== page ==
(B) Cleavage of recombinant proteins. The recombinant proteins were incubated with normal plasma at 37°C for 1 hour. The reaction products were run by SDS-polyacrylamide gel electrophoresis and the products were detected by anti-GST antibodies. The product bands are indicated by asterisks. The nonspecific bands of approximately 50 kDa are plasma albumin.

(C) Amino acid sequence of VWF73. Nine amino acid residues indispensable for cleavage are underlined.

(D) Effect of urea and ion concentration on cleavage. GST-VWF73-H was incubated with plasma for the indicated time in reaction buffer (5 mM Tris-HCl, 10 mM BaCl2, pH 8.0) or in the same buffer supplemented with 1.5 M urea or 150 mM NaCl. The products are marked by an asterisk.

(E) Cleavage of GST-VWF73-H by patients’ plasma. GST-VWF73-H was incubated with serially diluted normal plasma (0%–100%) or with plasma from patients with Upshaw-Schulman syndrome (USS), ticlopidine-associated thrombotic thrombocytopenic purpura (Tc-TTP), idiopathic TTP, or hemolytic uremic syndrome (HUS), and the products were detected by anti-GST antibodies.

A part of these figures were originally published in Blood. Kokame K, Matsumoto M, Fujimura Y, Miyata T. VWF73, a region from D1596 to R1668 of von Willebrand factor, provides a minimal substrate for ADAMTS-13. Blood. 2004:103:607–612.

Figure 3.

A novel assay for ADAMTS13.

(A) Structures of substrates A–E. The domain structure of human preproVWF is depicted. Five recombinant proteins flanked with GST- and H-tags were expressed for the ADAMTS13 assay. Substrates D and E were designated as GST-VWF73-H and GST-VWF64-H, respectively.

(B) Cleavage of recombinant proteins. The recombinant proteins were incubated with normal plasma at 37°C for 1 hour. The reaction products were run by SDS-polyacrylamide gel electrophoresis and the products were detected by anti-GST antibodies. The product bands are indicated by asterisks. The nonspecific bands of approximately 50 kDa are plasma albumin.

(C) Amino acid sequence of VWF73. Nine amino acid residues indispensable for cleavage are underlined.

(D) Effect of urea and ion concentration on cleavage. GST-VWF73-H was incubated with plasma for the indicated time in reaction buffer (5 mM Tris-HCl, 10 mM BaCl2, pH 8.0) or in the same buffer supplemented with 1.5 M urea or 150 mM NaCl. The products are marked by an asterisk.

(E) Cleavage of GST-VWF73-H by patients’ plasma. GST-VWF73-H was incubated with serially diluted normal plasma (0%–100%) or with plasma from patients with Upshaw-Schulman syndrome (USS), ticlopidine-associated thrombotic thrombocytopenic purpura (Tc-TTP), idiopathic TTP, or hemolytic uremic syndrome (HUS), and the products were detected by anti-GST antibodies.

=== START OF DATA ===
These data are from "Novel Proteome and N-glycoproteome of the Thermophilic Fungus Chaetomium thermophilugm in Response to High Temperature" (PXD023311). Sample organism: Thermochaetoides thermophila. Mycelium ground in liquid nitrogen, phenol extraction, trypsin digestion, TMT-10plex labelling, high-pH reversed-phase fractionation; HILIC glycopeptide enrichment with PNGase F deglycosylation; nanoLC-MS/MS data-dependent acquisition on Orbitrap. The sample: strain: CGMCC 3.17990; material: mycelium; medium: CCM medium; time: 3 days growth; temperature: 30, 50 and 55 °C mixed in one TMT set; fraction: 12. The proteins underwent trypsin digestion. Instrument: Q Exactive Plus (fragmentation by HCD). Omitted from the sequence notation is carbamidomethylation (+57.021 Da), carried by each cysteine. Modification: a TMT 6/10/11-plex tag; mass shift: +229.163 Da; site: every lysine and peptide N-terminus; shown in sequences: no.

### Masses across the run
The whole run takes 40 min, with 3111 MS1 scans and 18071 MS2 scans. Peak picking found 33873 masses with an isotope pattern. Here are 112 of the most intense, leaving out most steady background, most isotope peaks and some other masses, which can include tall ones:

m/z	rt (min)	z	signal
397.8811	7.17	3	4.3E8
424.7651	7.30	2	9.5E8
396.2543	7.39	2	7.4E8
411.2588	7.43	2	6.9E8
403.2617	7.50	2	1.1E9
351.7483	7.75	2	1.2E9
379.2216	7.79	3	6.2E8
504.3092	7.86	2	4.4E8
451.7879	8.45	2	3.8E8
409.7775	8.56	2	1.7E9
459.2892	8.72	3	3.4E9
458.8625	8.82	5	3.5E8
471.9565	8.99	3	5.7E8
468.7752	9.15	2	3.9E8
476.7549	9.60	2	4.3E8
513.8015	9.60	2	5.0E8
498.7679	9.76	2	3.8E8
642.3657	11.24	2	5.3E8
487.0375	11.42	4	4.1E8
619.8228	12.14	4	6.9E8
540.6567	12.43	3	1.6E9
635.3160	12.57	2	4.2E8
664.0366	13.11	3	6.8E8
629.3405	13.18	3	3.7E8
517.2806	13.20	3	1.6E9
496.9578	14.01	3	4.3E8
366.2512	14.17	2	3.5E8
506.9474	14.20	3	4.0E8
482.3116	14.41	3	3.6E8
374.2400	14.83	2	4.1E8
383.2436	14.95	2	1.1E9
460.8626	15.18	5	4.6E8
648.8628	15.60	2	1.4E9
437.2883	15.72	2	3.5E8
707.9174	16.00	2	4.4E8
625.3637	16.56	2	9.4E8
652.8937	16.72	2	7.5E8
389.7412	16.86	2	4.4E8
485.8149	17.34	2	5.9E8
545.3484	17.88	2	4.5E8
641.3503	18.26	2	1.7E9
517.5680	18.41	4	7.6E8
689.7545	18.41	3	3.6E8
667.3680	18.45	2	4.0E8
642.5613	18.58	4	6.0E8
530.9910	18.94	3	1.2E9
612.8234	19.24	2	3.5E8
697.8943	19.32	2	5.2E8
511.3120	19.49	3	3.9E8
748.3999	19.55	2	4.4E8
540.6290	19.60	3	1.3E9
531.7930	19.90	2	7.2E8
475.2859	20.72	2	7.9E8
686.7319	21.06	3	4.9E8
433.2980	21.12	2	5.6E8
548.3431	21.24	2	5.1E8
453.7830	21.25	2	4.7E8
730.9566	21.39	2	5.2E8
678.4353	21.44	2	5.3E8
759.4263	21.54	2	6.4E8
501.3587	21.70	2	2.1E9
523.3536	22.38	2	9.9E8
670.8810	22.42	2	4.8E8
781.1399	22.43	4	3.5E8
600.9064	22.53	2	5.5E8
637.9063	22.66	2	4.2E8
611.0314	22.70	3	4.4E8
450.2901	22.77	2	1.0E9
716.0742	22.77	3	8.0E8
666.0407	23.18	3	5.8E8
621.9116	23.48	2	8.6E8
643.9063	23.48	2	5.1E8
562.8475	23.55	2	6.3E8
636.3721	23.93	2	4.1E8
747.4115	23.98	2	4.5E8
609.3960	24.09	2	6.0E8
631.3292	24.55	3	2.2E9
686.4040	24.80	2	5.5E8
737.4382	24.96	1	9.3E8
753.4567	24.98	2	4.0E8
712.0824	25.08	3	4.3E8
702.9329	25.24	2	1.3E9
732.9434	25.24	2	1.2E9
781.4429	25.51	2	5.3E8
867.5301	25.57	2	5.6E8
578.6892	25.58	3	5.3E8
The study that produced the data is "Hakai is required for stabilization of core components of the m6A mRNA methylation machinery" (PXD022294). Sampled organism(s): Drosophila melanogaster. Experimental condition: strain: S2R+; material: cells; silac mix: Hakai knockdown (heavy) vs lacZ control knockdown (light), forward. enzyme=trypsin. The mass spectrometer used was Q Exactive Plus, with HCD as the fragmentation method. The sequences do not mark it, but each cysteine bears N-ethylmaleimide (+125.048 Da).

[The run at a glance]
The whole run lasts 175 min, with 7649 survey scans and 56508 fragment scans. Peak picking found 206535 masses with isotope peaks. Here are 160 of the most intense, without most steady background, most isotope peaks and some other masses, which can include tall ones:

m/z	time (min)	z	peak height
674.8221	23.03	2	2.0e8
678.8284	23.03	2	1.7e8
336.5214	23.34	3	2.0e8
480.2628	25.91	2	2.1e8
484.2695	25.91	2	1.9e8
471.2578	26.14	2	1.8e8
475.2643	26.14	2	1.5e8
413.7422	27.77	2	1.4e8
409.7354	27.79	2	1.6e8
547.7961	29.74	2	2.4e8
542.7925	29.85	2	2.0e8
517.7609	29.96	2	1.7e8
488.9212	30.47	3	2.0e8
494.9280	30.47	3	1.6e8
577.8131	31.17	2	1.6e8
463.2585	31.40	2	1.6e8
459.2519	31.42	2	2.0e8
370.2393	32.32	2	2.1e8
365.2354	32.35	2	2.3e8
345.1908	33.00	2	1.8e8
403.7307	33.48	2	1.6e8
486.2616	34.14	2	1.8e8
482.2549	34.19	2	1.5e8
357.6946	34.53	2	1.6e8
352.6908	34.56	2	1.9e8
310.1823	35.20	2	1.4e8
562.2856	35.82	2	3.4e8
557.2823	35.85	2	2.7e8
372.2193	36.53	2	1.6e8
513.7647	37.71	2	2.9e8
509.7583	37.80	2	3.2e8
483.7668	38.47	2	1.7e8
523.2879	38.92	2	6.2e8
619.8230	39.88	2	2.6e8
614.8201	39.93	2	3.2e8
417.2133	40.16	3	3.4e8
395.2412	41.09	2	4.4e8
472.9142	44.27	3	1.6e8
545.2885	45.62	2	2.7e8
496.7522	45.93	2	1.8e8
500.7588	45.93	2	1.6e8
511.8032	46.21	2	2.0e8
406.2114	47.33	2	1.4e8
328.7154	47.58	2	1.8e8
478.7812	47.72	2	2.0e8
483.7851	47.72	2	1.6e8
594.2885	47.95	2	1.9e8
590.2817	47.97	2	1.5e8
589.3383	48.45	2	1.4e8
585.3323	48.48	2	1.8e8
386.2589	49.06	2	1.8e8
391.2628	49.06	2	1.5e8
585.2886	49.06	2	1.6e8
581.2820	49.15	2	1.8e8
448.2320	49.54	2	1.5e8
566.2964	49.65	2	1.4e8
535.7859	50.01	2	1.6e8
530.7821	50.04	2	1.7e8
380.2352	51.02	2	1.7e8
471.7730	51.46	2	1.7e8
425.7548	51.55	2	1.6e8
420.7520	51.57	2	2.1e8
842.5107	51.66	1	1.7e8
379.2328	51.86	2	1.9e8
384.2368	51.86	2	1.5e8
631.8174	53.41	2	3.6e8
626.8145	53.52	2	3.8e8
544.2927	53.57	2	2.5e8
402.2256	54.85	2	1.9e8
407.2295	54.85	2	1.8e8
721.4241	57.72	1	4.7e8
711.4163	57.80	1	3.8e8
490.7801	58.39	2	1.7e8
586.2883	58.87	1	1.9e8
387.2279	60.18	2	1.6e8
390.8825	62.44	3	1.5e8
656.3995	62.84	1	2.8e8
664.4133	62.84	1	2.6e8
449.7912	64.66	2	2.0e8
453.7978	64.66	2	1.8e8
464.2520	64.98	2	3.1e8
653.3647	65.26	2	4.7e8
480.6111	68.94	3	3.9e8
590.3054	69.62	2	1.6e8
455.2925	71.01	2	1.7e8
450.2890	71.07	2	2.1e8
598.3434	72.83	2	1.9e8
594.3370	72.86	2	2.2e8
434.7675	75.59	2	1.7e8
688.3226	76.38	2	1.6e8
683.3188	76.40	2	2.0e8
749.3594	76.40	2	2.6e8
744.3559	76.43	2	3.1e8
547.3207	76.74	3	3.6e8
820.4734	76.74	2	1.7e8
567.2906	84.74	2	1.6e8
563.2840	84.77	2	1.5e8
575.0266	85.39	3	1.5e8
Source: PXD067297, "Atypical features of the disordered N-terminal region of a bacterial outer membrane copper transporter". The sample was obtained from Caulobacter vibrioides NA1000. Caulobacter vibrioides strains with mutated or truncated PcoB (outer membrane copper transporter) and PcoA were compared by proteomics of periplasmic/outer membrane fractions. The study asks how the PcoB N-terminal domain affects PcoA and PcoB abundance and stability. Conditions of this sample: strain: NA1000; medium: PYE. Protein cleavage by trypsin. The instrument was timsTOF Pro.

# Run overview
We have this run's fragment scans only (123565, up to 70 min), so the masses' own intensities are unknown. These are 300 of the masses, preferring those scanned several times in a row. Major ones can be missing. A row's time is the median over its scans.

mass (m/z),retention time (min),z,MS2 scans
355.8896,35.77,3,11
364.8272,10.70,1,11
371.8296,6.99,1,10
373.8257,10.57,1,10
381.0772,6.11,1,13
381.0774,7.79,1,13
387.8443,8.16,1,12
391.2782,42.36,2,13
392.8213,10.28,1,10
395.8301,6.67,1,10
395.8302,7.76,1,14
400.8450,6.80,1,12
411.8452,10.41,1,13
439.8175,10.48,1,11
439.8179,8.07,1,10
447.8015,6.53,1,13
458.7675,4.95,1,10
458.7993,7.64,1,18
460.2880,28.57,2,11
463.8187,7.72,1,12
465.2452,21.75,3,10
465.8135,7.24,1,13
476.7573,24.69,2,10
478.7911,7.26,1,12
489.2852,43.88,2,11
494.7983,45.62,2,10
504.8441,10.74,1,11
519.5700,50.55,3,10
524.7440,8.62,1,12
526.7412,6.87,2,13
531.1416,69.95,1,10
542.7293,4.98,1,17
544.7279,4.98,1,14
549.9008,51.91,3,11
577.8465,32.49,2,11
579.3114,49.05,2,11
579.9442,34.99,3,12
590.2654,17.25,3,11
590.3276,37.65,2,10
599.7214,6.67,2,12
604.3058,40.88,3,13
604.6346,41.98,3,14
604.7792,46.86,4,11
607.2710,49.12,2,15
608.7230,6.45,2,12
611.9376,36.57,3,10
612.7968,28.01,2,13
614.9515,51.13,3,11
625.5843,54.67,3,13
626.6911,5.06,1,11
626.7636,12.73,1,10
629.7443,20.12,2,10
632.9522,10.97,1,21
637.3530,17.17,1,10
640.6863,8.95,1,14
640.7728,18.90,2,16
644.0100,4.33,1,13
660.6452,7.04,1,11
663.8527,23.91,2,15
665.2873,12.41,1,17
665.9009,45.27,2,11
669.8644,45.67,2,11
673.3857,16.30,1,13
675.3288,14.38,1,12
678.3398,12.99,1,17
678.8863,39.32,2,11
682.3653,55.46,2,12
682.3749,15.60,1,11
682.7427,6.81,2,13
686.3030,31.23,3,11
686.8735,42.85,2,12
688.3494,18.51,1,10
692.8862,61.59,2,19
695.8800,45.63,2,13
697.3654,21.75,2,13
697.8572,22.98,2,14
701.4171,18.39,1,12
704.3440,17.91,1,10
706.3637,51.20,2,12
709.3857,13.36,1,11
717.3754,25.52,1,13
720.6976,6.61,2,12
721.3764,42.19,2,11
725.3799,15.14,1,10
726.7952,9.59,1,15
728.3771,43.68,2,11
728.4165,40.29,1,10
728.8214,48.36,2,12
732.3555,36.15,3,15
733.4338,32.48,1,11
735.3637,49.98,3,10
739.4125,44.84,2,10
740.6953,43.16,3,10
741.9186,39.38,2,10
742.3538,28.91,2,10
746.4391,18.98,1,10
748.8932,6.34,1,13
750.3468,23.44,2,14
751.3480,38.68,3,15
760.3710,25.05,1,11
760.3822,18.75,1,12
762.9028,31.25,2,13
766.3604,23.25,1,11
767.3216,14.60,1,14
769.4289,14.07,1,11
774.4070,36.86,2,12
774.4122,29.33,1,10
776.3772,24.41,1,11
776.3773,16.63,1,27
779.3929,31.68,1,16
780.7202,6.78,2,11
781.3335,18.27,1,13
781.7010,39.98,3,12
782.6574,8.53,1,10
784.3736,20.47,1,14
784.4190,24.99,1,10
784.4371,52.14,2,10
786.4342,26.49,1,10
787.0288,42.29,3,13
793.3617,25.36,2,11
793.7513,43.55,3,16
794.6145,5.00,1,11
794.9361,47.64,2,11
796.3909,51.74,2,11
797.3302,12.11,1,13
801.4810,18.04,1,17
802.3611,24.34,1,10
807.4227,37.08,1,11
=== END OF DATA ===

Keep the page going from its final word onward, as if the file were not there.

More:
A part of these figures were originally published in Blood. Kokame K, Matsumoto M, Fujimura Y, Miyata T. VWF73, a region from D1596 to R1668 of von Willebrand factor, provides a minimal substrate for ADAMTS-13. Blood. 2004:103:607–612.

Figure 4.

Occurrences of relapses among 18 surviving patients in the Oklahoma TTP-HUS Registry who had severe ADAMTS13 deficiency documented at the time of their initial diagnosis.

Patients are presented consecutively, from patient 1 diagnosed in December 1995 to patient 18 diagnosed in December 2003. During this time 4 patients with severe ADAMTS13 deficiency died during their first episode, before achieving remission and are not presented in this figure. Follow-up is complete to the present time on all patients. Patient 3 died of acute myocardial infarction during her first relapse. Patient 7 had a splenectomy after her fourth relapse. Horizontal bars indicate the duration of follow-up; vertical bars indicate the occurrence of a relapse. Median follow-up duration is 3.3 years; one year of follow-up is indicated by the vertical line.

Figure 4.

Occurrences of relapses among 18 surviving patients in the Oklahoma TTP-HUS Registry who had severe ADAMTS13 deficiency documented at the time of their initial diagnosis.

Patients are presented consecutively, from patient 1 diagnosed in December 1995 to patient 18 diagnosed in December 2003. During this time 4 patients with severe ADAMTS13 deficiency died during their first episode, before achieving remission and are not presented in this figure. Follow-up is complete to the present time on all patients. Patient 3 died of acute myocardial infarction during her first relapse. Patient 7 had a splenectomy after her fourth relapse. Horizontal bars indicate the duration of follow-up; vertical bars indicate the occurrence of a relapse. Median follow-up duration is 3.3 years; one year of follow-up is indicated by the vertical line.